Julie had a history of suffering from piles and was referred to a specialist by her GP to discuss further treatment options. At her first appointment with the specialist she was advised that the only treatment which would get rid of the bleeding was a surgical haemorrhoidectomy. Although anxious about this surgery, Julie agreed to go on the waiting list for the operation.
Before her scheduled operation, Julie received a letter from the specialist explaining that a more modern technique for a haemorrhoidectomy had recently been developed which used a special stapling device. The specialist informed Julie that a very experienced surgeon in this technique would be visiting the hospital on the date of her proposed operation, and should Julie wish, this surgeon could carry out her haemorrhoidectomy using the new, less painful, technique.
Under the impression that the visiting surgeon would be performing the operation, Julie decided to consent to the operation. However, it turned out that the operation was in fact performed by the original specialist with the visiting surgeon acting as his assistant.
The note from the operation revealed that the initial stapling was insufficient and a second stapling had to be carried out. Julie was left in a lot of pain and discomfort and experienced a number of complications from the procedure. This led to her requiring repeated hospital admissions and a permanent colostomy.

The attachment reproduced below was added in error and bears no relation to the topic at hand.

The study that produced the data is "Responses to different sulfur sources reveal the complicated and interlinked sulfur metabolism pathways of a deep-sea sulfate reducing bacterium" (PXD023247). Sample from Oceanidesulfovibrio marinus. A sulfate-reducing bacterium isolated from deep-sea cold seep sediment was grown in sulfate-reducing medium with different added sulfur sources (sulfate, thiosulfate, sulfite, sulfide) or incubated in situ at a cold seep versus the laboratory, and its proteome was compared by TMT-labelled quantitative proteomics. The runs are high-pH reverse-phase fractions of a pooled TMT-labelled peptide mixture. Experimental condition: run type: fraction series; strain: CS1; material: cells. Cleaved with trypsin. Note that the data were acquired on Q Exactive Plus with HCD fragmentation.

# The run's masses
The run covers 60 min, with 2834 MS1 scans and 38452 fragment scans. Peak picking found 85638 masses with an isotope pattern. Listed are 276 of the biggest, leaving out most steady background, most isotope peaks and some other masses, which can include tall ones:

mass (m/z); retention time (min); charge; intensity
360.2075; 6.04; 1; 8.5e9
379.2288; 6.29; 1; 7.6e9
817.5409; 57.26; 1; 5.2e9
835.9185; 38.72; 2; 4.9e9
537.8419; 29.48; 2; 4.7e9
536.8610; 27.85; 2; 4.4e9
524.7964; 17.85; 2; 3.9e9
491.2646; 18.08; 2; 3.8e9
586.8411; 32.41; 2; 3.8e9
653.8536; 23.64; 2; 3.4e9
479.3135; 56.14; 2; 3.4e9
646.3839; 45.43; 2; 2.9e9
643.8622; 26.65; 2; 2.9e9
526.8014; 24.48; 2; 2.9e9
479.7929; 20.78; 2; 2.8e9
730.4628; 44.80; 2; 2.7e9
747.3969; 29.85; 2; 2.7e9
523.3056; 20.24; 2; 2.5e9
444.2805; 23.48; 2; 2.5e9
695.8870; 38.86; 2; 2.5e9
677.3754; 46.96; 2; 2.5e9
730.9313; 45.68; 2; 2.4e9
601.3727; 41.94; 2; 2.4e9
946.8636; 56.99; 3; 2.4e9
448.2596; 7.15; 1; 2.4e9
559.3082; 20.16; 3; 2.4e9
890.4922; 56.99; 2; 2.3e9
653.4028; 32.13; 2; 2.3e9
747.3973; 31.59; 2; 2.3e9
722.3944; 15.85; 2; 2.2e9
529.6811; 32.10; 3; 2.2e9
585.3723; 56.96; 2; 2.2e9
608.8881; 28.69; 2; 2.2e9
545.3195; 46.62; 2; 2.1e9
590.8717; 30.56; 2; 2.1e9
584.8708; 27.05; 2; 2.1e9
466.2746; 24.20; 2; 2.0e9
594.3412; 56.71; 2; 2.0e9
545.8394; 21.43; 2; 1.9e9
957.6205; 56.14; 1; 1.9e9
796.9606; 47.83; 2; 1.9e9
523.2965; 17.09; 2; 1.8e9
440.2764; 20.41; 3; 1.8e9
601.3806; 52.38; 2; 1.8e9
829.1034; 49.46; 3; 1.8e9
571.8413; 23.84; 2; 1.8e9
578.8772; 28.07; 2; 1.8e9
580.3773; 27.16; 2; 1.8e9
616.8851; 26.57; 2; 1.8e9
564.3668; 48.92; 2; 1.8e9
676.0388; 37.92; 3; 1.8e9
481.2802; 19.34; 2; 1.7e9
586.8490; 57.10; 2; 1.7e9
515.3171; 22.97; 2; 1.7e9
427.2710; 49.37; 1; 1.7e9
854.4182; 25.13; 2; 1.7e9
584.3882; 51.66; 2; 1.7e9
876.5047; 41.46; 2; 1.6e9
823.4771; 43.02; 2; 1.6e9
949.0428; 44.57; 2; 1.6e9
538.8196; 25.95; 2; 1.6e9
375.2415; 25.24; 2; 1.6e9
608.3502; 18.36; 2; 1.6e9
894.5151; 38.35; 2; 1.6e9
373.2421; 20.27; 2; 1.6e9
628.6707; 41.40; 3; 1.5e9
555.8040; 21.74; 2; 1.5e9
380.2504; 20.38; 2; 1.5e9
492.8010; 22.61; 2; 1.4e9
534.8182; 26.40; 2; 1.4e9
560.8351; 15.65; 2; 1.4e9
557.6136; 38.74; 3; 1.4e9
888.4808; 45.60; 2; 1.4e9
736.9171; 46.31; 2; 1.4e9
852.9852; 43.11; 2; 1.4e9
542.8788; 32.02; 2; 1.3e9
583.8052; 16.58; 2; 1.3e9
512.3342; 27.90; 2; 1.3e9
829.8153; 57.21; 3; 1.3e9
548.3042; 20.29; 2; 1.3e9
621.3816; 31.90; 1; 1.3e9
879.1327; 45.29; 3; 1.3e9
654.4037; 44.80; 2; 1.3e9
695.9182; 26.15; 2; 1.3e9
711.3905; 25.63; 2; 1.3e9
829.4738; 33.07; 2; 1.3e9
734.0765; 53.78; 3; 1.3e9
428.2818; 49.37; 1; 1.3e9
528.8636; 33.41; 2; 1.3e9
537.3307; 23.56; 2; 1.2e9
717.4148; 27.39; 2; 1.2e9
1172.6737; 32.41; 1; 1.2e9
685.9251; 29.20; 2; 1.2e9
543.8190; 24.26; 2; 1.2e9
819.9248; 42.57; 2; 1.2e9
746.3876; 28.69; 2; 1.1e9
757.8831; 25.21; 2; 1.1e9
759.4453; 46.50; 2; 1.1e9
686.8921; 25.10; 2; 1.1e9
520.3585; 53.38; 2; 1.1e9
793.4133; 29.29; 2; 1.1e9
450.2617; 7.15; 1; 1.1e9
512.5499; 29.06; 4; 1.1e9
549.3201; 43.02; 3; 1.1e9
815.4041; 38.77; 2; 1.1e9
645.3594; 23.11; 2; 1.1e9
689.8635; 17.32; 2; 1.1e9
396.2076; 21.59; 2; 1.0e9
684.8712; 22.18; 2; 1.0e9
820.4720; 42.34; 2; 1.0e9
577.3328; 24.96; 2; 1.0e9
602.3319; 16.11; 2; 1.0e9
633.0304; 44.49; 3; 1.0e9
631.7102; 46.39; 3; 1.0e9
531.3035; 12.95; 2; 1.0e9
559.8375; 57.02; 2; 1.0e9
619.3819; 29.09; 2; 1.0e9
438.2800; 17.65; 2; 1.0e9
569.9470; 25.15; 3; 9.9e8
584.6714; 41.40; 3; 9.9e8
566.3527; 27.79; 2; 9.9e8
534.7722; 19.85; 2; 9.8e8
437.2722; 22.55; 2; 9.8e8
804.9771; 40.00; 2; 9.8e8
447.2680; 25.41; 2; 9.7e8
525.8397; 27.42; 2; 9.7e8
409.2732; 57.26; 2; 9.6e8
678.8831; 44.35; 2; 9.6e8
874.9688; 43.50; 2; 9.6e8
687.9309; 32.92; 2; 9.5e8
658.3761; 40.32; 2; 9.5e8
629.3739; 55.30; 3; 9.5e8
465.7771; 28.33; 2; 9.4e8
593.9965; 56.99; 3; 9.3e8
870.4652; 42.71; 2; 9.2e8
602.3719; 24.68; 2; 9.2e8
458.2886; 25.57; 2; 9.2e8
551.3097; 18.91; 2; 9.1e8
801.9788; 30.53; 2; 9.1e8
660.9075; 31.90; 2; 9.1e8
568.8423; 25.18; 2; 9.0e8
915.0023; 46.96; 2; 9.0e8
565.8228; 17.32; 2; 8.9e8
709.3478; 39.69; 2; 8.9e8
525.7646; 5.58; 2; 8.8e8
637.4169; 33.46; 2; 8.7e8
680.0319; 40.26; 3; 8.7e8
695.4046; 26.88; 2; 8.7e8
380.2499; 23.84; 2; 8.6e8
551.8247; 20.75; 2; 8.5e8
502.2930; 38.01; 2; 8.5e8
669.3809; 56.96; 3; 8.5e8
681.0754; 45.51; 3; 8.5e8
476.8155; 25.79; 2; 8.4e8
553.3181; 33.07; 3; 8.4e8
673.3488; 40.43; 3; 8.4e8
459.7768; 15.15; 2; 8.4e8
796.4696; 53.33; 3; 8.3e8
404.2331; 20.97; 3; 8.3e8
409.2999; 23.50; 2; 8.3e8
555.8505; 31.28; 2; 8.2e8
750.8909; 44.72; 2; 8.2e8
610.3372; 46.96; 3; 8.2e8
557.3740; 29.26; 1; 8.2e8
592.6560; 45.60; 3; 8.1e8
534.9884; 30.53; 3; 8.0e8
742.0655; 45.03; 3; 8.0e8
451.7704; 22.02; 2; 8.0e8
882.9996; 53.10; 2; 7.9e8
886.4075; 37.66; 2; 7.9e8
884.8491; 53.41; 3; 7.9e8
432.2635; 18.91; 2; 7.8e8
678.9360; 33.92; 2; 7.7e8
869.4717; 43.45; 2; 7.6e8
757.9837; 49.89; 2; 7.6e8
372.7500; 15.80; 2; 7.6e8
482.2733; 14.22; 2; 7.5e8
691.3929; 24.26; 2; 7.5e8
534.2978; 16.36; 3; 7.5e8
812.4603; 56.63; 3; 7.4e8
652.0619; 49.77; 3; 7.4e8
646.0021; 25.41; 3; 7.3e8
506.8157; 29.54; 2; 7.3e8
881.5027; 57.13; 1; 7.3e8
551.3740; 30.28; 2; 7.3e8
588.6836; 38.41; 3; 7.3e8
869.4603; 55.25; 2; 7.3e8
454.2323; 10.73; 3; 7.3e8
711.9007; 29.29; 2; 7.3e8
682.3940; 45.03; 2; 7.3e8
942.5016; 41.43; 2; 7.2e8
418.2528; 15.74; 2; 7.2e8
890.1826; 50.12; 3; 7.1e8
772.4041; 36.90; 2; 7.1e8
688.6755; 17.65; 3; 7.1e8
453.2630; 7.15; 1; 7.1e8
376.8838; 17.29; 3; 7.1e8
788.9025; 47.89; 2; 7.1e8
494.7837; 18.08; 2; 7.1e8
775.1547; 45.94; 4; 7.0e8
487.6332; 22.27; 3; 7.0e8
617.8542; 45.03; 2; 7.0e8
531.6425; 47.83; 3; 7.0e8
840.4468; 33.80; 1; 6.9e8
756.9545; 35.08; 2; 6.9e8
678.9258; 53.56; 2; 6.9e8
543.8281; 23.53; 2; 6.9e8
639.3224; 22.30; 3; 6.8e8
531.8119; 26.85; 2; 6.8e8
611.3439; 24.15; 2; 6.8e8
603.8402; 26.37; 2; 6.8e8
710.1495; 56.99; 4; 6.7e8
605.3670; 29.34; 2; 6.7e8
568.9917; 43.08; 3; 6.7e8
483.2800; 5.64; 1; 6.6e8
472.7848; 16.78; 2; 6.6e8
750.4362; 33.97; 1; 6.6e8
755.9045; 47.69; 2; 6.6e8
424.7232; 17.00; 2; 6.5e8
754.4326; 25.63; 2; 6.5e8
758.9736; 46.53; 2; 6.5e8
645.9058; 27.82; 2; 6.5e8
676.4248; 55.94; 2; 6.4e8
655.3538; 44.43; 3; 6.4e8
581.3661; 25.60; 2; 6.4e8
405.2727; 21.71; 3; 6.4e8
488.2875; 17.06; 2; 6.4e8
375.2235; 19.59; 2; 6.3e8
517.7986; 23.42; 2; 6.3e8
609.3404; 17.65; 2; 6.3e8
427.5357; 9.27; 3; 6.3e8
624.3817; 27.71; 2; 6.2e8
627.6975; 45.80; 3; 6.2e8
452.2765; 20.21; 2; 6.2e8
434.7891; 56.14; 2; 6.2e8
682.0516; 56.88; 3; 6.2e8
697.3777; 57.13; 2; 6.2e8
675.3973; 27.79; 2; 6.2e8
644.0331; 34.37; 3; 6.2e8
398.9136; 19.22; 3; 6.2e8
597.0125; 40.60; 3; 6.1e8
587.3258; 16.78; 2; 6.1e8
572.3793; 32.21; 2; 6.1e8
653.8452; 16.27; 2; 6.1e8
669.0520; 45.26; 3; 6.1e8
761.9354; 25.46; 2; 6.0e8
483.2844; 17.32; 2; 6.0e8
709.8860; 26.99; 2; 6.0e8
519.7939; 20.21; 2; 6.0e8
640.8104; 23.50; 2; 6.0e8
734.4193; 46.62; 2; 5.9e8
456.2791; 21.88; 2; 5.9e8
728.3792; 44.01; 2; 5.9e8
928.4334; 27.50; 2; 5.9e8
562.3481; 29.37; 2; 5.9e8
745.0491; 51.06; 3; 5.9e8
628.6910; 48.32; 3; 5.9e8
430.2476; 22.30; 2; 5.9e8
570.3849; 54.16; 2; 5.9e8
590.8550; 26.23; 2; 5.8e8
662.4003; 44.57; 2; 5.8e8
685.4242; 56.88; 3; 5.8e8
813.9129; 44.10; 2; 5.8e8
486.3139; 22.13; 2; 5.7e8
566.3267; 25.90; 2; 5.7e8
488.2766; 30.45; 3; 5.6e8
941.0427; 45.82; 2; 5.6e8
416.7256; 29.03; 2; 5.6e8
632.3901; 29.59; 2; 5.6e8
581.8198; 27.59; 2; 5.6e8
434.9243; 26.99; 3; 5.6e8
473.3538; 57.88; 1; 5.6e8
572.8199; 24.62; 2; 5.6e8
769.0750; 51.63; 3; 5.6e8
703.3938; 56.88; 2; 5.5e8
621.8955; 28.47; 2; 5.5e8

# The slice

Julie approached Shoosmiths for assistance in bringing a claim against the hospital. Andrea Rusbridge, her solicitor, helped Julie to successfully argue that her consent for the haemorrhoidectomy was invalid as she had been led to believe that the operation was going to be performed by the visiting surgeon who was experienced in the new technique, whereas this was not in fact the case.
Following mediation Julie received a sum in compensation for the serious injuries that were caused to her as a consequence of the operation.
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